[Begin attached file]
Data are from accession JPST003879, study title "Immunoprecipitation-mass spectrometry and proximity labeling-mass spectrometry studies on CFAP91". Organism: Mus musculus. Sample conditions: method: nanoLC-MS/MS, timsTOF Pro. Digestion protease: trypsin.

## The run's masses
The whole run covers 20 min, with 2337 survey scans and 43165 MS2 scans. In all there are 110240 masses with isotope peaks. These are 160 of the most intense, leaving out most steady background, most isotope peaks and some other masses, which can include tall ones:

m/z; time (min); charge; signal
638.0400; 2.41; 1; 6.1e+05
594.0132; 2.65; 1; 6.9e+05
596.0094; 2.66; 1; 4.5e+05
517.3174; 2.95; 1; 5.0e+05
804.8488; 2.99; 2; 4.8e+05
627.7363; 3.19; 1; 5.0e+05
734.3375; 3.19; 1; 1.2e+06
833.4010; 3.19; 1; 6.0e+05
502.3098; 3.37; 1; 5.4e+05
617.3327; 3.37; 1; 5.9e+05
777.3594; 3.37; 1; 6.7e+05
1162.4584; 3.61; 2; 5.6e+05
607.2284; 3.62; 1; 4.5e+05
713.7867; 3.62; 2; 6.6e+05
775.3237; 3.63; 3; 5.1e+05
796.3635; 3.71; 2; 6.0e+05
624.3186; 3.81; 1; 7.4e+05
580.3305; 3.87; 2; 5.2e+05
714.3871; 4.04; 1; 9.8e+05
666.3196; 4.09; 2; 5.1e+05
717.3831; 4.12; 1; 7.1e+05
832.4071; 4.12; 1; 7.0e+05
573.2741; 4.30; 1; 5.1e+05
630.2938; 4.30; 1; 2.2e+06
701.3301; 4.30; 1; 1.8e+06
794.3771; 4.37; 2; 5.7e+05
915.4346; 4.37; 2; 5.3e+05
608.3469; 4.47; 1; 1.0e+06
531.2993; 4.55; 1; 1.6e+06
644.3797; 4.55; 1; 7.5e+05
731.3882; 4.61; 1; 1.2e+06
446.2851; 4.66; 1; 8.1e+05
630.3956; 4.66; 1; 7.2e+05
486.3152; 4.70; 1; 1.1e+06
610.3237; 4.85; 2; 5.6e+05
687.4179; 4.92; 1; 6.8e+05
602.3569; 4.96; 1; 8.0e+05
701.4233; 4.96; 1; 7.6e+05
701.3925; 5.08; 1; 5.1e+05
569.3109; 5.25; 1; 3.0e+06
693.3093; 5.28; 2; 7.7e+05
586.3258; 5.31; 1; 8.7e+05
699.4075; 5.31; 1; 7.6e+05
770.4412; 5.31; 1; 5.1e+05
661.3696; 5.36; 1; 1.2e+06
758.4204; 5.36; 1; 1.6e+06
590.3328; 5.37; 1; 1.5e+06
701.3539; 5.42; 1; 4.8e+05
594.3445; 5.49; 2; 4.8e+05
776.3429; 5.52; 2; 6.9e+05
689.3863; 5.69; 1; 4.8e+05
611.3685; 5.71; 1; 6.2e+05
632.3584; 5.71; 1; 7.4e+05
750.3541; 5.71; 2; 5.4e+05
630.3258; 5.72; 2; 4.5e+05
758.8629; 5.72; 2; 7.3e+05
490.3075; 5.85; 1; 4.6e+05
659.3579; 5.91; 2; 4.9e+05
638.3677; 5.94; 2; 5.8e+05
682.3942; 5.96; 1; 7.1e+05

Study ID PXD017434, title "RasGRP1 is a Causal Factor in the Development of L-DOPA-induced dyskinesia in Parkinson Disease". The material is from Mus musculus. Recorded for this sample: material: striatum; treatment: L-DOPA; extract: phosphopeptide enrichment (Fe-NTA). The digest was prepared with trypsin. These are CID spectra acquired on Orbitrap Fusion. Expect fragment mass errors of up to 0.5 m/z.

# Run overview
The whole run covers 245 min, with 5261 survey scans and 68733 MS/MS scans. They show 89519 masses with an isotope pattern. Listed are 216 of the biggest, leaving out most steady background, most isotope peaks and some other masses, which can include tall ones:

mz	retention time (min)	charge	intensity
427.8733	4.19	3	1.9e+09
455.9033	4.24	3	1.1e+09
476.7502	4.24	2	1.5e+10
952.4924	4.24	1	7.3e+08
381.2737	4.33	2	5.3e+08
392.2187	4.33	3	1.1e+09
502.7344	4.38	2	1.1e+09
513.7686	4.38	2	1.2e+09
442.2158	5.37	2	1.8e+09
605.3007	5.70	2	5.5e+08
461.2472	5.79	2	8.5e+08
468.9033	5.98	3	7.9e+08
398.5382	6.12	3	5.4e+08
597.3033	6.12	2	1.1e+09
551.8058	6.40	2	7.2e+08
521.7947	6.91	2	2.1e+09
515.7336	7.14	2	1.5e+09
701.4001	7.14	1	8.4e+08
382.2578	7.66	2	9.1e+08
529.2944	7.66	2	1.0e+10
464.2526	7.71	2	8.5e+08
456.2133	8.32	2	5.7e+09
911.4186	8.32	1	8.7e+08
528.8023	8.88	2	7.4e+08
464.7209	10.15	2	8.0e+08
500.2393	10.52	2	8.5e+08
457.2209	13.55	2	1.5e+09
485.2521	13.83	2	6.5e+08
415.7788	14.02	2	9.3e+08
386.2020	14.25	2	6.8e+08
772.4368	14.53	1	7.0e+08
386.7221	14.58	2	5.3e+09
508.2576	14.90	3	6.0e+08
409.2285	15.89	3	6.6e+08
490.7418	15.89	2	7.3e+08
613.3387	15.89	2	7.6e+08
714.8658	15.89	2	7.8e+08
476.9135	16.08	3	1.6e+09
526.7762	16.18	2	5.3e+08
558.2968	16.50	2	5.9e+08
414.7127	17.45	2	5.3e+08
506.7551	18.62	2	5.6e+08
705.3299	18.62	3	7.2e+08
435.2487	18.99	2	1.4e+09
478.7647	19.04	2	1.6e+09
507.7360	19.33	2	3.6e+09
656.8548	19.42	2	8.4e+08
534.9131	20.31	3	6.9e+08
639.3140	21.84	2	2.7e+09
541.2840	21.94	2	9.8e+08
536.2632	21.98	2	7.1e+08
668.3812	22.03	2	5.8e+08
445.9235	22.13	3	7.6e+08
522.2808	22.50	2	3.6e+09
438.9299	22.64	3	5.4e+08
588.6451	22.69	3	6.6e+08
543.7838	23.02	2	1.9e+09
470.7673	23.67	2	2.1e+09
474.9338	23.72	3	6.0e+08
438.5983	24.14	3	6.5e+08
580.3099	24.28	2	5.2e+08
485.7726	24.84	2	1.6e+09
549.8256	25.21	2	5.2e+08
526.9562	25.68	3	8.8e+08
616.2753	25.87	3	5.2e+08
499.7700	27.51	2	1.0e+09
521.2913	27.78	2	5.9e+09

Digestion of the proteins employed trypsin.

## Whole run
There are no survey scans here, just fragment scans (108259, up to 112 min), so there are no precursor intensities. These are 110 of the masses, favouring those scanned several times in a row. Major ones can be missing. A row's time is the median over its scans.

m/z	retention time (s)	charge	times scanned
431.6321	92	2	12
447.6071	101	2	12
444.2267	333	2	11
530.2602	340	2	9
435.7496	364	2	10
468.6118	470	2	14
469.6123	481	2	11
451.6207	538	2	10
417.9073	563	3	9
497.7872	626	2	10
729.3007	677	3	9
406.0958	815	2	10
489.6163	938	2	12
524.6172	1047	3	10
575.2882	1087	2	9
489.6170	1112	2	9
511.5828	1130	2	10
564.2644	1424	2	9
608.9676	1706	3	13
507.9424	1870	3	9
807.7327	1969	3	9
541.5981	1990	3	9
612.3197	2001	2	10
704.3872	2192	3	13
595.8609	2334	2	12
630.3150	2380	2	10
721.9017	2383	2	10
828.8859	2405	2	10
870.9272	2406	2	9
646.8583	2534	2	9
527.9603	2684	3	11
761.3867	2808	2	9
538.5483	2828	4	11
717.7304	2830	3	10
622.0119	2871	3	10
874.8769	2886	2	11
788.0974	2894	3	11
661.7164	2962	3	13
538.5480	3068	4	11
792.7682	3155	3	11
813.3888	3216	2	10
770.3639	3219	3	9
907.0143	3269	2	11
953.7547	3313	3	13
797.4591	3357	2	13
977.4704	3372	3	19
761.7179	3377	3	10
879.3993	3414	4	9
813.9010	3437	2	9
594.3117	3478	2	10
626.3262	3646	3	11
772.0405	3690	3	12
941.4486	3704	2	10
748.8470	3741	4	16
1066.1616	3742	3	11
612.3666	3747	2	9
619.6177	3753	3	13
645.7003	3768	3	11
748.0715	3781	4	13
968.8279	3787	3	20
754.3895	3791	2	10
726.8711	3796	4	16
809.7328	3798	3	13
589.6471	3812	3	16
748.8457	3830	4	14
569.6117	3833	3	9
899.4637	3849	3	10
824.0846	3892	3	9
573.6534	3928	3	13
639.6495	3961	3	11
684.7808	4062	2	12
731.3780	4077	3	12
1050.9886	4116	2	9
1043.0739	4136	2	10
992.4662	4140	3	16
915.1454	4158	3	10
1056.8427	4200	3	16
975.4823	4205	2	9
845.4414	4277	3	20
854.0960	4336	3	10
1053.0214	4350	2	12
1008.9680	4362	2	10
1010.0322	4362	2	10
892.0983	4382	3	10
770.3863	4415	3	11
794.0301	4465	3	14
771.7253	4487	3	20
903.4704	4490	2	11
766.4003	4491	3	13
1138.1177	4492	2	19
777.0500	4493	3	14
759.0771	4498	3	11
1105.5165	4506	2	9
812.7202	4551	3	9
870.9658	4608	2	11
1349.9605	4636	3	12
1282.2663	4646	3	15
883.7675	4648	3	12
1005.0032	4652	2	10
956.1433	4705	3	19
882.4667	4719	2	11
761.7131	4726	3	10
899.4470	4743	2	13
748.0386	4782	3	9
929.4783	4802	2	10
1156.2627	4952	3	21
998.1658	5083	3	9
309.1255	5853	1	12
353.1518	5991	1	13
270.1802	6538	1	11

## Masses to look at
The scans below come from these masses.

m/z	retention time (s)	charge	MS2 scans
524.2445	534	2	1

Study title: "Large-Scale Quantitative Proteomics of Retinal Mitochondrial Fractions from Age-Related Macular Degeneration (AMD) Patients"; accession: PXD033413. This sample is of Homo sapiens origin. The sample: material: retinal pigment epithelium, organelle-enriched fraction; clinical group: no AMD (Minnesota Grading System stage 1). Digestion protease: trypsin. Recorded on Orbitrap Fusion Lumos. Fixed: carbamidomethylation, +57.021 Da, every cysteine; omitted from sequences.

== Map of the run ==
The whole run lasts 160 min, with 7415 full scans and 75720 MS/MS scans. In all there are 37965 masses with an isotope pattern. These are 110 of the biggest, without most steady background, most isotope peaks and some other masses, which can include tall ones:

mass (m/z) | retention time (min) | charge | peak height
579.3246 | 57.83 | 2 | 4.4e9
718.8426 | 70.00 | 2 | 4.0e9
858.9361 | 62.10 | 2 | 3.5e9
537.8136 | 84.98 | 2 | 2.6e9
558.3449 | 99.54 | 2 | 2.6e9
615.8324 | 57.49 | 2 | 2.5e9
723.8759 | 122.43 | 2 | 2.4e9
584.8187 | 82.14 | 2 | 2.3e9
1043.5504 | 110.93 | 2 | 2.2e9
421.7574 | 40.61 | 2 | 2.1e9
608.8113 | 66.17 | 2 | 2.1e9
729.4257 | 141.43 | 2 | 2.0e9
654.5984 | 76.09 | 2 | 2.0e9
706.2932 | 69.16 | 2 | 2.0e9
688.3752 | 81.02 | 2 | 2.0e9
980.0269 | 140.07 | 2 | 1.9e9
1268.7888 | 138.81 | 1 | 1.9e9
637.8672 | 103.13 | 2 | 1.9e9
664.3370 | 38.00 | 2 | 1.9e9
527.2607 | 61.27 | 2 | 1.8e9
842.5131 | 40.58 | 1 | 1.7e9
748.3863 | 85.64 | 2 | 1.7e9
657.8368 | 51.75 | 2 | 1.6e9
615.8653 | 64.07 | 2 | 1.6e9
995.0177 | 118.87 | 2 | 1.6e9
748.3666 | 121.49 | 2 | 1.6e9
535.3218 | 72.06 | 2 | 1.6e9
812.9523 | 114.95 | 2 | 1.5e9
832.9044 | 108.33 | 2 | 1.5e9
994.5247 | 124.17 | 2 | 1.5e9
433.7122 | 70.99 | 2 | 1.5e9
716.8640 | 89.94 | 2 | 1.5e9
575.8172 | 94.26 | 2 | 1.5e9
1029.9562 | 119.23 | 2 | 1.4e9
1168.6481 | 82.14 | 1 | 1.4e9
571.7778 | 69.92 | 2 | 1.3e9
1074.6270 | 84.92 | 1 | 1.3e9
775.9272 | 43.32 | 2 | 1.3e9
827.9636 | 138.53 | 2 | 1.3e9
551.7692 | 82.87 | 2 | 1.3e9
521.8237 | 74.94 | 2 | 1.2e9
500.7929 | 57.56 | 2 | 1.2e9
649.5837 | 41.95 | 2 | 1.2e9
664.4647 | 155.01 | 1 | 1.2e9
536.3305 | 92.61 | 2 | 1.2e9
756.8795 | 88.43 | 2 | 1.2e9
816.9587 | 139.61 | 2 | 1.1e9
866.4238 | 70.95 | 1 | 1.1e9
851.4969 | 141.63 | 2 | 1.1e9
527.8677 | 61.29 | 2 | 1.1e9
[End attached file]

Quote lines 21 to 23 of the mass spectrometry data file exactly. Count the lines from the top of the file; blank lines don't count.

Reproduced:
624.3186; 3.81; 1; 7.4e+05
580.3305; 3.87; 2; 5.2e+05
714.3871; 4.04; 1; 9.8e+05